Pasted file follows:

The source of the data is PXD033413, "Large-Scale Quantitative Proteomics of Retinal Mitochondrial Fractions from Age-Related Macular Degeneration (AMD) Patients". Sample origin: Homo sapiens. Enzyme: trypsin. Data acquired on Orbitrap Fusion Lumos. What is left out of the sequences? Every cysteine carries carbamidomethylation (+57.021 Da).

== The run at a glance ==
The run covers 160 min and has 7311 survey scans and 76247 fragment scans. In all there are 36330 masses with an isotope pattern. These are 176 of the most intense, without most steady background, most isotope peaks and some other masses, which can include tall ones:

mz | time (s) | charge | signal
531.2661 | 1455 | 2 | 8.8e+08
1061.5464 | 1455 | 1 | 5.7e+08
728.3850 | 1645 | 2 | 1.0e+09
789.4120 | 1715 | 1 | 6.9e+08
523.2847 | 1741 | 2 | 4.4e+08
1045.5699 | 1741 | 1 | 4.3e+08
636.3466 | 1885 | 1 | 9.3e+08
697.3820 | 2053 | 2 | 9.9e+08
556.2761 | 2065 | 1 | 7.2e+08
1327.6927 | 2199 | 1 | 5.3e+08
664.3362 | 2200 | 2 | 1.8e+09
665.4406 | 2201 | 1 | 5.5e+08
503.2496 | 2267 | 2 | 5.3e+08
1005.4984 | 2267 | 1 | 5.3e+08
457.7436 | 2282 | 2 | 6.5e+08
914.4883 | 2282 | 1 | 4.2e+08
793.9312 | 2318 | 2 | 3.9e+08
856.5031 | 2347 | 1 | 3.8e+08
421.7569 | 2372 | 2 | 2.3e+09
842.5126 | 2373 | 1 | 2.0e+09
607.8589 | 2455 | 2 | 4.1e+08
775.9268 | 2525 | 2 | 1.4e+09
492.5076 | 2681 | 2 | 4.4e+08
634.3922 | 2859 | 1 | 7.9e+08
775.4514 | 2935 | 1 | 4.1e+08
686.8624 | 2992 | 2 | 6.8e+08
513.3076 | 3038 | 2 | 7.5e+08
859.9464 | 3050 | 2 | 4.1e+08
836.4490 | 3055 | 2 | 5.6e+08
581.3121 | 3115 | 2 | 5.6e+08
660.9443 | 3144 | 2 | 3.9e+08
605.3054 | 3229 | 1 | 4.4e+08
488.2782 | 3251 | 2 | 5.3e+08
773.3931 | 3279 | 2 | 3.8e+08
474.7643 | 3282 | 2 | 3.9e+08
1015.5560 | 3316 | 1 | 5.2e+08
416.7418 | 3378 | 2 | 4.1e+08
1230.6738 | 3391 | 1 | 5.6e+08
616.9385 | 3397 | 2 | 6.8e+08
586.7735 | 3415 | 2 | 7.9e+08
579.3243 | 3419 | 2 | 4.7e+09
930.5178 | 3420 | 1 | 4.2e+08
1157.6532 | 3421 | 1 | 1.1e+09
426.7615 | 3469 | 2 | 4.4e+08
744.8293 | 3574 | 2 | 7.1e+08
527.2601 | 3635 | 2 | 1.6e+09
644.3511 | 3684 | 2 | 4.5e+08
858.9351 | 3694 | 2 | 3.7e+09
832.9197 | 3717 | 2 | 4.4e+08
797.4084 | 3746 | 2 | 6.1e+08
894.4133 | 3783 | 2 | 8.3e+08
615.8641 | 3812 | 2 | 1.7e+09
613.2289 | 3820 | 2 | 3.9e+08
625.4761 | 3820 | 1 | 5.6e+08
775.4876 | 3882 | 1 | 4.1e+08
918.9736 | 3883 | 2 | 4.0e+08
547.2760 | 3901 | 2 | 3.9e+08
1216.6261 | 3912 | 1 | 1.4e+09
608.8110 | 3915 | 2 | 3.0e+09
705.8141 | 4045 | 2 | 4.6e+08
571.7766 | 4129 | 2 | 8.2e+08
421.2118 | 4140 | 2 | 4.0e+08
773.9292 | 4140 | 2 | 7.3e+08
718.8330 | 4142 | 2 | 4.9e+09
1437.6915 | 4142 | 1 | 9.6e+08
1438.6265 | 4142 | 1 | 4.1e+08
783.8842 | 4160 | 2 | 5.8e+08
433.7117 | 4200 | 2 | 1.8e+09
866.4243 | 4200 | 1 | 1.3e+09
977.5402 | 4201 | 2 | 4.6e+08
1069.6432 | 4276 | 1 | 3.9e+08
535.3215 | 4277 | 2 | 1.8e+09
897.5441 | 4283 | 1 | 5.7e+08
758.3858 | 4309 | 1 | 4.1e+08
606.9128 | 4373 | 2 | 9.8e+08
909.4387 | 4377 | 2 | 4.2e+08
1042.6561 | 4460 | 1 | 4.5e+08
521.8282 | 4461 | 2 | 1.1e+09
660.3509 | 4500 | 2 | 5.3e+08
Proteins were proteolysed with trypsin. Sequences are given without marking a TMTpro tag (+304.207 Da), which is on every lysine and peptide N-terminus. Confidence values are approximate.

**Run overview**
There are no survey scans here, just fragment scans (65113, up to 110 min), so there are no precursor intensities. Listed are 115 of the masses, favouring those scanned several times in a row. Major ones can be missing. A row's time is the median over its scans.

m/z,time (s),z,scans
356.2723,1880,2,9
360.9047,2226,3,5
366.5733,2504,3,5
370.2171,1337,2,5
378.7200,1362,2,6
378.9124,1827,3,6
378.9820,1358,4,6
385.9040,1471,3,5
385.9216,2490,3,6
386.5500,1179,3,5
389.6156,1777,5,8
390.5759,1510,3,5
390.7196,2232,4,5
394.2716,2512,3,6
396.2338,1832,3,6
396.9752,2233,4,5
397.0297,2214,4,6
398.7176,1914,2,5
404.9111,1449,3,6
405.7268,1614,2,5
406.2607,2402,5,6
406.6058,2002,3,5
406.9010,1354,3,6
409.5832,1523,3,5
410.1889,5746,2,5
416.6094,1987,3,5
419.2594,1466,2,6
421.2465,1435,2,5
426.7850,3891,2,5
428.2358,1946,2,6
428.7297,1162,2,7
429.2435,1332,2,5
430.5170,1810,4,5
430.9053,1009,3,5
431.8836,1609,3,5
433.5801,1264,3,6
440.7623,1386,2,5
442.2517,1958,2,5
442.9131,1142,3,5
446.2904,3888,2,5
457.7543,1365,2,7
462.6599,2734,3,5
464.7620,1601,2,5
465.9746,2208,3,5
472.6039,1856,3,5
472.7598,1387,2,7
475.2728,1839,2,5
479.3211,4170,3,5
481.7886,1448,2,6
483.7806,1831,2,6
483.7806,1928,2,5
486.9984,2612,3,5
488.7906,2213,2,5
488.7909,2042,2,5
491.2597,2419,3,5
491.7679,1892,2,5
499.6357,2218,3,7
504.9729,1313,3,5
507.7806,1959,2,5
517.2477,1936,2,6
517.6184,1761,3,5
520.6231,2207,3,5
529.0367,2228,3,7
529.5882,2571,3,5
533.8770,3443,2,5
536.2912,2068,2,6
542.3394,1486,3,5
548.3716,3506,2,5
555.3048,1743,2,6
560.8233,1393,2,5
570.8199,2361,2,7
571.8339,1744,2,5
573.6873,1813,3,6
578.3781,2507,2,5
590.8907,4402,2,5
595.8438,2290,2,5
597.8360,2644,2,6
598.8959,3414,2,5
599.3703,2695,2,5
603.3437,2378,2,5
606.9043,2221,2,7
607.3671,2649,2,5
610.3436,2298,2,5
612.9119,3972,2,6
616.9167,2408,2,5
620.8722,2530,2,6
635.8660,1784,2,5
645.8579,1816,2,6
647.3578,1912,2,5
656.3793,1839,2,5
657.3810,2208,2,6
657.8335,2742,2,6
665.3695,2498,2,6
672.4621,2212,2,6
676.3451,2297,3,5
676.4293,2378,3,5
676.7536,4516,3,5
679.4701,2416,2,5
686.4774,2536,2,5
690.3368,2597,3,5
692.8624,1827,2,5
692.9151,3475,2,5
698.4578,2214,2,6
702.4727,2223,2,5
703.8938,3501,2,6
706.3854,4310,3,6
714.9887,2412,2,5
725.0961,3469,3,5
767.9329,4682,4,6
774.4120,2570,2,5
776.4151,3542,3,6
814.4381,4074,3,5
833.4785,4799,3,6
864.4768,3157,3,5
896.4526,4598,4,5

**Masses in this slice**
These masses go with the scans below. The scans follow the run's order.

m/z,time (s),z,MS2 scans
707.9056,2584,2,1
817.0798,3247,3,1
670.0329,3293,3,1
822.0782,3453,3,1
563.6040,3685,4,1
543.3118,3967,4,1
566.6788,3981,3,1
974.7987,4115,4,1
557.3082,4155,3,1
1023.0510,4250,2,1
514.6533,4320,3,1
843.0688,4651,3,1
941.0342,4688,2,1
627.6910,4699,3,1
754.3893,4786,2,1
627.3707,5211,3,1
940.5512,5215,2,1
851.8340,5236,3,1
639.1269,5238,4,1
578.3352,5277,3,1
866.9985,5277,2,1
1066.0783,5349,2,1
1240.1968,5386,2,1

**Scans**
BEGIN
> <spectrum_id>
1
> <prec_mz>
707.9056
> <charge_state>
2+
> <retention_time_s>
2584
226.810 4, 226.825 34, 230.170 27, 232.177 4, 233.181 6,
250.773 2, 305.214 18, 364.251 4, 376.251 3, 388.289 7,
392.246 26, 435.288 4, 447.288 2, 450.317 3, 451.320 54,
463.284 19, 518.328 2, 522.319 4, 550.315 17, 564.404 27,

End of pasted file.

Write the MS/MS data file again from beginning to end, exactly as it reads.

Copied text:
The source of the data is PXD033413, "Large-Scale Quantitative Proteomics of Retinal Mitochondrial Fractions from Age-Related Macular Degeneration (AMD) Patients". Sample origin: Homo sapiens. Enzyme: trypsin. Data acquired on Orbitrap Fusion Lumos. What is left out of the sequences? Every cysteine carries carbamidomethylation (+57.021 Da).

== The run at a glance ==
The run covers 160 min and has 7311 survey scans and 76247 fragment scans. In all there are 36330 masses with an isotope pattern. These are 176 of the most intense, without most steady background, most isotope peaks and some other masses, which can include tall ones:

mz | time (s) | charge | signal
531.2661 | 1455 | 2 | 8.8e+08
1061.5464 | 1455 | 1 | 5.7e+08
728.3850 | 1645 | 2 | 1.0e+09
789.4120 | 1715 | 1 | 6.9e+08
523.2847 | 1741 | 2 | 4.4e+08
1045.5699 | 1741 | 1 | 4.3e+08
636.3466 | 1885 | 1 | 9.3e+08
697.3820 | 2053 | 2 | 9.9e+08
556.2761 | 2065 | 1 | 7.2e+08
1327.6927 | 2199 | 1 | 5.3e+08
664.3362 | 2200 | 2 | 1.8e+09
665.4406 | 2201 | 1 | 5.5e+08
503.2496 | 2267 | 2 | 5.3e+08
1005.4984 | 2267 | 1 | 5.3e+08
457.7436 | 2282 | 2 | 6.5e+08
914.4883 | 2282 | 1 | 4.2e+08
793.9312 | 2318 | 2 | 3.9e+08
856.5031 | 2347 | 1 | 3.8e+08
421.7569 | 2372 | 2 | 2.3e+09
842.5126 | 2373 | 1 | 2.0e+09
607.8589 | 2455 | 2 | 4.1e+08
775.9268 | 2525 | 2 | 1.4e+09
492.5076 | 2681 | 2 | 4.4e+08
634.3922 | 2859 | 1 | 7.9e+08
775.4514 | 2935 | 1 | 4.1e+08
686.8624 | 2992 | 2 | 6.8e+08
513.3076 | 3038 | 2 | 7.5e+08
859.9464 | 3050 | 2 | 4.1e+08
836.4490 | 3055 | 2 | 5.6e+08
581.3121 | 3115 | 2 | 5.6e+08
660.9443 | 3144 | 2 | 3.9e+08
605.3054 | 3229 | 1 | 4.4e+08
488.2782 | 3251 | 2 | 5.3e+08
773.3931 | 3279 | 2 | 3.8e+08
474.7643 | 3282 | 2 | 3.9e+08
1015.5560 | 3316 | 1 | 5.2e+08
416.7418 | 3378 | 2 | 4.1e+08
1230.6738 | 3391 | 1 | 5.6e+08
616.9385 | 3397 | 2 | 6.8e+08
586.7735 | 3415 | 2 | 7.9e+08
579.3243 | 3419 | 2 | 4.7e+09
930.5178 | 3420 | 1 | 4.2e+08
1157.6532 | 3421 | 1 | 1.1e+09
426.7615 | 3469 | 2 | 4.4e+08
744.8293 | 3574 | 2 | 7.1e+08
527.2601 | 3635 | 2 | 1.6e+09
644.3511 | 3684 | 2 | 4.5e+08
858.9351 | 3694 | 2 | 3.7e+09
832.9197 | 3717 | 2 | 4.4e+08
797.4084 | 3746 | 2 | 6.1e+08
894.4133 | 3783 | 2 | 8.3e+08
615.8641 | 3812 | 2 | 1.7e+09
613.2289 | 3820 | 2 | 3.9e+08
625.4761 | 3820 | 1 | 5.6e+08
775.4876 | 3882 | 1 | 4.1e+08
918.9736 | 3883 | 2 | 4.0e+08
547.2760 | 3901 | 2 | 3.9e+08
1216.6261 | 3912 | 1 | 1.4e+09
608.8110 | 3915 | 2 | 3.0e+09
705.8141 | 4045 | 2 | 4.6e+08
571.7766 | 4129 | 2 | 8.2e+08
421.2118 | 4140 | 2 | 4.0e+08
773.9292 | 4140 | 2 | 7.3e+08
718.8330 | 4142 | 2 | 4.9e+09
1437.6915 | 4142 | 1 | 9.6e+08
1438.6265 | 4142 | 1 | 4.1e+08
783.8842 | 4160 | 2 | 5.8e+08
433.7117 | 4200 | 2 | 1.8e+09
866.4243 | 4200 | 1 | 1.3e+09
977.5402 | 4201 | 2 | 4.6e+08
1069.6432 | 4276 | 1 | 3.9e+08
535.3215 | 4277 | 2 | 1.8e+09
897.5441 | 4283 | 1 | 5.7e+08
758.3858 | 4309 | 1 | 4.1e+08
606.9128 | 4373 | 2 | 9.8e+08
909.4387 | 4377 | 2 | 4.2e+08
1042.6561 | 4460 | 1 | 4.5e+08
521.8282 | 4461 | 2 | 1.1e+09
660.3509 | 4500 | 2 | 5.3e+08
Proteins were proteolysed with trypsin. Sequences are given without marking a TMTpro tag (+304.207 Da), which is on every lysine and peptide N-terminus. Confidence values are approximate.

**Run overview**
There are no survey scans here, just fragment scans (65113, up to 110 min), so there are no precursor intensities. Listed are 115 of the masses, favouring those scanned several times in a row. Major ones can be missing. A row's time is the median over its scans.

m/z,time (s),z,scans
356.2723,1880,2,9
360.9047,2226,3,5
366.5733,2504,3,5
370.2171,1337,2,5
378.7200,1362,2,6
378.9124,1827,3,6
378.9820,1358,4,6
385.9040,1471,3,5
385.9216,2490,3,6
386.5500,1179,3,5
389.6156,1777,5,8
390.5759,1510,3,5
390.7196,2232,4,5
394.2716,2512,3,6
396.2338,1832,3,6
396.9752,2233,4,5
397.0297,2214,4,6
398.7176,1914,2,5
404.9111,1449,3,6
405.7268,1614,2,5
406.2607,2402,5,6
406.6058,2002,3,5
406.9010,1354,3,6
409.5832,1523,3,5
410.1889,5746,2,5
416.6094,1987,3,5
419.2594,1466,2,6
421.2465,1435,2,5
426.7850,3891,2,5
428.2358,1946,2,6
428.7297,1162,2,7
429.2435,1332,2,5
430.5170,1810,4,5
430.9053,1009,3,5
431.8836,1609,3,5
433.5801,1264,3,6
440.7623,1386,2,5
442.2517,1958,2,5
442.9131,1142,3,5
446.2904,3888,2,5
457.7543,1365,2,7
462.6599,2734,3,5
464.7620,1601,2,5
465.9746,2208,3,5
472.6039,1856,3,5
472.7598,1387,2,7
475.2728,1839,2,5
479.3211,4170,3,5
481.7886,1448,2,6
483.7806,1831,2,6
483.7806,1928,2,5
486.9984,2612,3,5
488.7906,2213,2,5
488.7909,2042,2,5
491.2597,2419,3,5
491.7679,1892,2,5
499.6357,2218,3,7
504.9729,1313,3,5
507.7806,1959,2,5
517.2477,1936,2,6
517.6184,1761,3,5
520.6231,2207,3,5
529.0367,2228,3,7
529.5882,2571,3,5
533.8770,3443,2,5
536.2912,2068,2,6
542.3394,1486,3,5
548.3716,3506,2,5
555.3048,1743,2,6
560.8233,1393,2,5
570.8199,2361,2,7
571.8339,1744,2,5
573.6873,1813,3,6
578.3781,2507,2,5
590.8907,4402,2,5
595.8438,2290,2,5
597.8360,2644,2,6
598.8959,3414,2,5
599.3703,2695,2,5
603.3437,2378,2,5
606.9043,2221,2,7
607.3671,2649,2,5
610.3436,2298,2,5
612.9119,3972,2,6
616.9167,2408,2,5
620.8722,2530,2,6
635.8660,1784,2,5
645.8579,1816,2,6
647.3578,1912,2,5
656.3793,1839,2,5
657.3810,2208,2,6
657.8335,2742,2,6
665.3695,2498,2,6
672.4621,2212,2,6
676.3451,2297,3,5
676.4293,2378,3,5
676.7536,4516,3,5
679.4701,2416,2,5
686.4774,2536,2,5
690.3368,2597,3,5
692.8624,1827,2,5
692.9151,3475,2,5
698.4578,2214,2,6
702.4727,2223,2,5
703.8938,3501,2,6
706.3854,4310,3,6
714.9887,2412,2,5
725.0961,3469,3,5
767.9329,4682,4,6
774.4120,2570,2,5
776.4151,3542,3,6
814.4381,4074,3,5
833.4785,4799,3,6
864.4768,3157,3,5
896.4526,4598,4,5

**Masses in this slice**
These masses go with the scans below. The scans follow the run's order.

m/z,time (s),z,MS2 scans
707.9056,2584,2,1
817.0798,3247,3,1
670.0329,3293,3,1
822.0782,3453,3,1
563.6040,3685,4,1
543.3118,3967,4,1
566.6788,3981,3,1
974.7987,4115,4,1
557.3082,4155,3,1
1023.0510,4250,2,1
514.6533,4320,3,1
843.0688,4651,3,1
941.0342,4688,2,1
627.6910,4699,3,1
754.3893,4786,2,1
627.3707,5211,3,1
940.5512,5215,2,1
851.8340,5236,3,1
639.1269,5238,4,1
578.3352,5277,3,1
866.9985,5277,2,1
1066.0783,5349,2,1
1240.1968,5386,2,1

**Scans**
BEGIN
> <spectrum_id>
1
> <prec_mz>
707.9056
> <charge_state>
2+
> <retention_time_s>
2584
226.810 4, 226.825 34, 230.170 27, 232.177 4, 233.181 6,
250.773 2, 305.214 18, 364.251 4, 376.251 3, 388.289 7,
392.246 26, 435.288 4, 447.288 2, 450.317 3, 451.320 54,
463.284 19, 518.328 2, 522.319 4, 550.315 17, 564.404 27,